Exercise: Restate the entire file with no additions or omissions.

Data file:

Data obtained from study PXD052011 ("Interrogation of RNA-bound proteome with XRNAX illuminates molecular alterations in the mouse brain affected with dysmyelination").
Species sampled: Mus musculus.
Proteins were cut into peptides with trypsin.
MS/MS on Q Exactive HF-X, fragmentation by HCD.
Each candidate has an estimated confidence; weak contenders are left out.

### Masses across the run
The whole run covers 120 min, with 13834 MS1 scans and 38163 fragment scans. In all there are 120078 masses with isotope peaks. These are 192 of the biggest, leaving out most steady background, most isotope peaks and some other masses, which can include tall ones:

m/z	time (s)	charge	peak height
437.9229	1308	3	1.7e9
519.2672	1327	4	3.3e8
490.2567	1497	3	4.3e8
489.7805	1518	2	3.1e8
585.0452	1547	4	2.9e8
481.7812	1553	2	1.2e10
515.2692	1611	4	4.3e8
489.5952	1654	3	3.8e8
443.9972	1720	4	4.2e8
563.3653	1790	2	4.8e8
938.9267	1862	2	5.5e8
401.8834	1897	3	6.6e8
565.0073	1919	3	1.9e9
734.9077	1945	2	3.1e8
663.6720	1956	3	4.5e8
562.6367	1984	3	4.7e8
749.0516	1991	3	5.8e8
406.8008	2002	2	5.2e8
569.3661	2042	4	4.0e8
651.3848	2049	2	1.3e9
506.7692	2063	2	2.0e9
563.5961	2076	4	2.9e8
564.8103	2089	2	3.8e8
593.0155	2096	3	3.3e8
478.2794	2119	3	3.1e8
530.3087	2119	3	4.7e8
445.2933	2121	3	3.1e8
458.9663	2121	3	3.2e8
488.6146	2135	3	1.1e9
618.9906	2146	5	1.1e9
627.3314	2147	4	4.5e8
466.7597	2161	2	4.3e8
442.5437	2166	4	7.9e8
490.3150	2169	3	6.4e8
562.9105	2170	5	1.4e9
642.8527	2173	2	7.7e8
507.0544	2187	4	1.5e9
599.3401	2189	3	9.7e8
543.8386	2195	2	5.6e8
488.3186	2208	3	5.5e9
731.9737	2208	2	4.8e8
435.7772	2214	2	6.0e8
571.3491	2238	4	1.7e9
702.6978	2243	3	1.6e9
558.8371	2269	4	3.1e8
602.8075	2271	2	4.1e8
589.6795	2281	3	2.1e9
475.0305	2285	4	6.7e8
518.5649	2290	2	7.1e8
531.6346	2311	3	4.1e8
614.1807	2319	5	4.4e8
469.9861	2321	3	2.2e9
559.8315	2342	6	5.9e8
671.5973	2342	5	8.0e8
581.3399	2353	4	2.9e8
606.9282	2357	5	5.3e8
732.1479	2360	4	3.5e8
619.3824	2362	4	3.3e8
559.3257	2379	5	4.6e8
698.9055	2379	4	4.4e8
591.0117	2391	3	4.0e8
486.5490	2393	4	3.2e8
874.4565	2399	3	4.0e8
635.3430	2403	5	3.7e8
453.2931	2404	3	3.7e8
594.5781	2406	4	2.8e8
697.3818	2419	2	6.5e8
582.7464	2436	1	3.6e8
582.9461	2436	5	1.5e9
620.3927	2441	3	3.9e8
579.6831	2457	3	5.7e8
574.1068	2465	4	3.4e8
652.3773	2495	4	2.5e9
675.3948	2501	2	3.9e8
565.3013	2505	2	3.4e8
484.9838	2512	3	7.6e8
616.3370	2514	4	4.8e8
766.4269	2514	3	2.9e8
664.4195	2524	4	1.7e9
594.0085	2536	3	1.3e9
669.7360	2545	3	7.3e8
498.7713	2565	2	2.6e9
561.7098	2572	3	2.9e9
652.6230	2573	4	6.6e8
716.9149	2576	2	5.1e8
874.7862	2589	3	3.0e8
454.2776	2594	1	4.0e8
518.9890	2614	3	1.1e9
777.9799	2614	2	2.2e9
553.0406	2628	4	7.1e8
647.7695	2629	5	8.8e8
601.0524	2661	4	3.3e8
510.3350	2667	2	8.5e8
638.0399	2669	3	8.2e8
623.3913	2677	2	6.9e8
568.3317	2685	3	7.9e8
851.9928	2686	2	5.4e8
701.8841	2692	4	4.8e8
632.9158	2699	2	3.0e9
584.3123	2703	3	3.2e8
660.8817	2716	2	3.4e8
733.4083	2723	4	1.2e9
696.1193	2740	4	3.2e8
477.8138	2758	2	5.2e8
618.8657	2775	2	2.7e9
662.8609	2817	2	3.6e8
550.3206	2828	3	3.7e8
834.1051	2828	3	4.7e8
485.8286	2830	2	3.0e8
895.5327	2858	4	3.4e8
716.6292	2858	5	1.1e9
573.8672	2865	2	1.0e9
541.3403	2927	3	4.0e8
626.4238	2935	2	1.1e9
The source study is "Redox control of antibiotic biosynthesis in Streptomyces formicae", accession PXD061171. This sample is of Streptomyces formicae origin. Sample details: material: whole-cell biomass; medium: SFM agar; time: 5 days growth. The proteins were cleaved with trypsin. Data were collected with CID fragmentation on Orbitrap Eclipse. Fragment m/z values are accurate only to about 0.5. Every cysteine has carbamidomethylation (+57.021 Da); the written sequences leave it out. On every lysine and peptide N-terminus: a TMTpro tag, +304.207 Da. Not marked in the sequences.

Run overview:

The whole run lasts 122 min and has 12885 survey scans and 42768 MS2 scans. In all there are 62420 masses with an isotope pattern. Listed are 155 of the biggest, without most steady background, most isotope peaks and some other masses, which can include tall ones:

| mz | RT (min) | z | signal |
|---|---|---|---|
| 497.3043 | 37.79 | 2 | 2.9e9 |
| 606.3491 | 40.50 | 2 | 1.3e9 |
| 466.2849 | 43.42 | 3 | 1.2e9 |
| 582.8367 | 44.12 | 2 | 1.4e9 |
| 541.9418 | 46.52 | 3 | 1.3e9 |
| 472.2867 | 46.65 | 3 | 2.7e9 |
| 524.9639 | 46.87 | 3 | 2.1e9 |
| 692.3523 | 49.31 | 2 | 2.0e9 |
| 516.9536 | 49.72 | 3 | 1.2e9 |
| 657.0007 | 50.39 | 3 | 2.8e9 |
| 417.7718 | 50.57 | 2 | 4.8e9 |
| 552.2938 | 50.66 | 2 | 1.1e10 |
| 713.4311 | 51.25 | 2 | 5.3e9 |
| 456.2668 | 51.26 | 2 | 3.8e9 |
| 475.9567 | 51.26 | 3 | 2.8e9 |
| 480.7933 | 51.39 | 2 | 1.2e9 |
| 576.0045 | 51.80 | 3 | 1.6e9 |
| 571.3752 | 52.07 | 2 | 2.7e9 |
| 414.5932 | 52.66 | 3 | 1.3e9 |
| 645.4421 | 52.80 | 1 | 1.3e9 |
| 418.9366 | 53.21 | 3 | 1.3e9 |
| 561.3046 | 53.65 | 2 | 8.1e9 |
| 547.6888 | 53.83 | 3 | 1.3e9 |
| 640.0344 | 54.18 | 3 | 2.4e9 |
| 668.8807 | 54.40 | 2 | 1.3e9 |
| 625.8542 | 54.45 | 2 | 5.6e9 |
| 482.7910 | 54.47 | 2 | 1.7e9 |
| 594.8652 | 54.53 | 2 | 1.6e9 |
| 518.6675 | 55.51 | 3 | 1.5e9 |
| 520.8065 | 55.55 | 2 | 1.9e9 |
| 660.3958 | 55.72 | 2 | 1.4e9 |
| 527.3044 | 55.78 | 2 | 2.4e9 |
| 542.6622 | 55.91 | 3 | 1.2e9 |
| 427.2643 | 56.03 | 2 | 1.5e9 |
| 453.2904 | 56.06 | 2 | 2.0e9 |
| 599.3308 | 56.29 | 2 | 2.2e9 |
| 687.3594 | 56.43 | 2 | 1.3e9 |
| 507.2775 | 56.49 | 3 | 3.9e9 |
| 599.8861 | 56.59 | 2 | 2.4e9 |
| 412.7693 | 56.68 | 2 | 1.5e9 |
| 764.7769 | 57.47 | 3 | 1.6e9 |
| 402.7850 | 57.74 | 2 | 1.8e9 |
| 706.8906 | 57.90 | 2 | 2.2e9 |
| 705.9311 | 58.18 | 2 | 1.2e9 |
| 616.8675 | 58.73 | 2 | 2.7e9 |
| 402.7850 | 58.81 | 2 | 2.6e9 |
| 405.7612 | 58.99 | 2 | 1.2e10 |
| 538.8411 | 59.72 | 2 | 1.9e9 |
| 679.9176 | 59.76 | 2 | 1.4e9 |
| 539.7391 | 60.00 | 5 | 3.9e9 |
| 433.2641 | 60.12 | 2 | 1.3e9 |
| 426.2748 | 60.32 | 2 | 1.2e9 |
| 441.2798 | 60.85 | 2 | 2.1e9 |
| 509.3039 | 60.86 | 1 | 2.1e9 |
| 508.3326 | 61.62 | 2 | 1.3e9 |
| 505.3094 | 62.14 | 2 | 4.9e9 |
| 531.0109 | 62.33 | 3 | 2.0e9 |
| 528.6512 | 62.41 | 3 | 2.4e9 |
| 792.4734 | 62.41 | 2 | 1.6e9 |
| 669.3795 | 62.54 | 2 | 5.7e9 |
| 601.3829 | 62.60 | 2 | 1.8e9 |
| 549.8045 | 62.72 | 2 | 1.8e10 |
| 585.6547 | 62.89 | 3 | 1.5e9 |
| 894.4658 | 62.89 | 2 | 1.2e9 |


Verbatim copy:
Data obtained from study PXD052011 ("Interrogation of RNA-bound proteome with XRNAX illuminates molecular alterations in the mouse brain affected with dysmyelination").
Species sampled: Mus musculus.
Proteins were cut into peptides with trypsin.
MS/MS on Q Exactive HF-X, fragmentation by HCD.
Each candidate has an estimated confidence; weak contenders are left out.

### Masses across the run
The whole run covers 120 min, with 13834 MS1 scans and 38163 fragment scans. In all there are 120078 masses with isotope peaks. These are 192 of the biggest, leaving out most steady background, most isotope peaks and some other masses, which can include tall ones:

m/z	time (s)	charge	peak height
437.9229	1308	3	1.7e9
519.2672	1327	4	3.3e8
490.2567	1497	3	4.3e8
489.7805	1518	2	3.1e8
585.0452	1547	4	2.9e8
481.7812	1553	2	1.2e10
515.2692	1611	4	4.3e8
489.5952	1654	3	3.8e8
443.9972	1720	4	4.2e8
563.3653	1790	2	4.8e8
938.9267	1862	2	5.5e8
401.8834	1897	3	6.6e8
565.0073	1919	3	1.9e9
734.9077	1945	2	3.1e8
663.6720	1956	3	4.5e8
562.6367	1984	3	4.7e8
749.0516	1991	3	5.8e8
406.8008	2002	2	5.2e8
569.3661	2042	4	4.0e8
651.3848	2049	2	1.3e9
506.7692	2063	2	2.0e9
563.5961	2076	4	2.9e8
564.8103	2089	2	3.8e8
593.0155	2096	3	3.3e8
478.2794	2119	3	3.1e8
530.3087	2119	3	4.7e8
445.2933	2121	3	3.1e8
458.9663	2121	3	3.2e8
488.6146	2135	3	1.1e9
618.9906	2146	5	1.1e9
627.3314	2147	4	4.5e8
466.7597	2161	2	4.3e8
442.5437	2166	4	7.9e8
490.3150	2169	3	6.4e8
562.9105	2170	5	1.4e9
642.8527	2173	2	7.7e8
507.0544	2187	4	1.5e9
599.3401	2189	3	9.7e8
543.8386	2195	2	5.6e8
488.3186	2208	3	5.5e9
731.9737	2208	2	4.8e8
435.7772	2214	2	6.0e8
571.3491	2238	4	1.7e9
702.6978	2243	3	1.6e9
558.8371	2269	4	3.1e8
602.8075	2271	2	4.1e8
589.6795	2281	3	2.1e9
475.0305	2285	4	6.7e8
518.5649	2290	2	7.1e8
531.6346	2311	3	4.1e8
614.1807	2319	5	4.4e8
469.9861	2321	3	2.2e9
559.8315	2342	6	5.9e8
671.5973	2342	5	8.0e8
581.3399	2353	4	2.9e8
606.9282	2357	5	5.3e8
732.1479	2360	4	3.5e8
619.3824	2362	4	3.3e8
559.3257	2379	5	4.6e8
698.9055	2379	4	4.4e8
591.0117	2391	3	4.0e8
486.5490	2393	4	3.2e8
874.4565	2399	3	4.0e8
635.3430	2403	5	3.7e8
453.2931	2404	3	3.7e8
594.5781	2406	4	2.8e8
697.3818	2419	2	6.5e8
582.7464	2436	1	3.6e8
582.9461	2436	5	1.5e9
620.3927	2441	3	3.9e8
579.6831	2457	3	5.7e8
574.1068	2465	4	3.4e8
652.3773	2495	4	2.5e9
675.3948	2501	2	3.9e8
565.3013	2505	2	3.4e8
484.9838	2512	3	7.6e8
616.3370	2514	4	4.8e8
766.4269	2514	3	2.9e8
664.4195	2524	4	1.7e9
594.0085	2536	3	1.3e9
669.7360	2545	3	7.3e8
498.7713	2565	2	2.6e9
561.7098	2572	3	2.9e9
652.6230	2573	4	6.6e8
716.9149	2576	2	5.1e8
874.7862	2589	3	3.0e8
454.2776	2594	1	4.0e8
518.9890	2614	3	1.1e9
777.9799	2614	2	2.2e9
553.0406	2628	4	7.1e8
647.7695	2629	5	8.8e8
601.0524	2661	4	3.3e8
510.3350	2667	2	8.5e8
638.0399	2669	3	8.2e8
623.3913	2677	2	6.9e8
568.3317	2685	3	7.9e8
851.9928	2686	2	5.4e8
701.8841	2692	4	4.8e8
632.9158	2699	2	3.0e9
584.3123	2703	3	3.2e8
660.8817	2716	2	3.4e8
733.4083	2723	4	1.2e9
696.1193	2740	4	3.2e8
477.8138	2758	2	5.2e8
618.8657	2775	2	2.7e9
662.8609	2817	2	3.6e8
550.3206	2828	3	3.7e8
834.1051	2828	3	4.7e8
485.8286	2830	2	3.0e8
895.5327	2858	4	3.4e8
716.6292	2858	5	1.1e9
573.8672	2865	2	1.0e9
541.3403	2927	3	4.0e8
626.4238	2935	2	1.1e9
The source study is "Redox control of antibiotic biosynthesis in Streptomyces formicae", accession PXD061171. This sample is of Streptomyces formicae origin. Sample details: material: whole-cell biomass; medium: SFM agar; time: 5 days growth. The proteins were cleaved with trypsin. Data were collected with CID fragmentation on Orbitrap Eclipse. Fragment m/z values are accurate only to about 0.5. Every cysteine has carbamidomethylation (+57.021 Da); the written sequences leave it out. On every lysine and peptide N-terminus: a TMTpro tag, +304.207 Da. Not marked in the sequences.

Run overview:

The whole run lasts 122 min and has 12885 survey scans and 42768 MS2 scans. In all there are 62420 masses with an isotope pattern. Listed are 155 of the biggest, without most steady background, most isotope peaks and some other masses, which can include tall ones:

| mz | RT (min) | z | signal |
|---|---|---|---|
| 497.3043 | 37.79 | 2 | 2.9e9 |
| 606.3491 | 40.50 | 2 | 1.3e9 |
| 466.2849 | 43.42 | 3 | 1.2e9 |
| 582.8367 | 44.12 | 2 | 1.4e9 |
| 541.9418 | 46.52 | 3 | 1.3e9 |
| 472.2867 | 46.65 | 3 | 2.7e9 |
| 524.9639 | 46.87 | 3 | 2.1e9 |
| 692.3523 | 49.31 | 2 | 2.0e9 |
| 516.9536 | 49.72 | 3 | 1.2e9 |
| 657.0007 | 50.39 | 3 | 2.8e9 |
| 417.7718 | 50.57 | 2 | 4.8e9 |
| 552.2938 | 50.66 | 2 | 1.1e10 |
| 713.4311 | 51.25 | 2 | 5.3e9 |
| 456.2668 | 51.26 | 2 | 3.8e9 |
| 475.9567 | 51.26 | 3 | 2.8e9 |
| 480.7933 | 51.39 | 2 | 1.2e9 |
| 576.0045 | 51.80 | 3 | 1.6e9 |
| 571.3752 | 52.07 | 2 | 2.7e9 |
| 414.5932 | 52.66 | 3 | 1.3e9 |
| 645.4421 | 52.80 | 1 | 1.3e9 |
| 418.9366 | 53.21 | 3 | 1.3e9 |
| 561.3046 | 53.65 | 2 | 8.1e9 |
| 547.6888 | 53.83 | 3 | 1.3e9 |
| 640.0344 | 54.18 | 3 | 2.4e9 |
| 668.8807 | 54.40 | 2 | 1.3e9 |
| 625.8542 | 54.45 | 2 | 5.6e9 |
| 482.7910 | 54.47 | 2 | 1.7e9 |
| 594.8652 | 54.53 | 2 | 1.6e9 |
| 518.6675 | 55.51 | 3 | 1.5e9 |
| 520.8065 | 55.55 | 2 | 1.9e9 |
| 660.3958 | 55.72 | 2 | 1.4e9 |
| 527.3044 | 55.78 | 2 | 2.4e9 |
| 542.6622 | 55.91 | 3 | 1.2e9 |
| 427.2643 | 56.03 | 2 | 1.5e9 |
| 453.2904 | 56.06 | 2 | 2.0e9 |
| 599.3308 | 56.29 | 2 | 2.2e9 |
| 687.3594 | 56.43 | 2 | 1.3e9 |
| 507.2775 | 56.49 | 3 | 3.9e9 |
| 599.8861 | 56.59 | 2 | 2.4e9 |
| 412.7693 | 56.68 | 2 | 1.5e9 |
| 764.7769 | 57.47 | 3 | 1.6e9 |
| 402.7850 | 57.74 | 2 | 1.8e9 |
| 706.8906 | 57.90 | 2 | 2.2e9 |
| 705.9311 | 58.18 | 2 | 1.2e9 |
| 616.8675 | 58.73 | 2 | 2.7e9 |
| 402.7850 | 58.81 | 2 | 2.6e9 |
| 405.7612 | 58.99 | 2 | 1.2e10 |
| 538.8411 | 59.72 | 2 | 1.9e9 |
| 679.9176 | 59.76 | 2 | 1.4e9 |
| 539.7391 | 60.00 | 5 | 3.9e9 |
| 433.2641 | 60.12 | 2 | 1.3e9 |
| 426.2748 | 60.32 | 2 | 1.2e9 |
| 441.2798 | 60.85 | 2 | 2.1e9 |
| 509.3039 | 60.86 | 1 | 2.1e9 |
| 508.3326 | 61.62 | 2 | 1.3e9 |
| 505.3094 | 62.14 | 2 | 4.9e9 |
| 531.0109 | 62.33 | 3 | 2.0e9 |
| 528.6512 | 62.41 | 3 | 2.4e9 |
| 792.4734 | 62.41 | 2 | 1.6e9 |
| 669.3795 | 62.54 | 2 | 5.7e9 |
| 601.3829 | 62.60 | 2 | 1.8e9 |
| 549.8045 | 62.72 | 2 | 1.8e10 |
| 585.6547 | 62.89 | 3 | 1.5e9 |
| 894.4658 | 62.89 | 2 | 1.2e9 |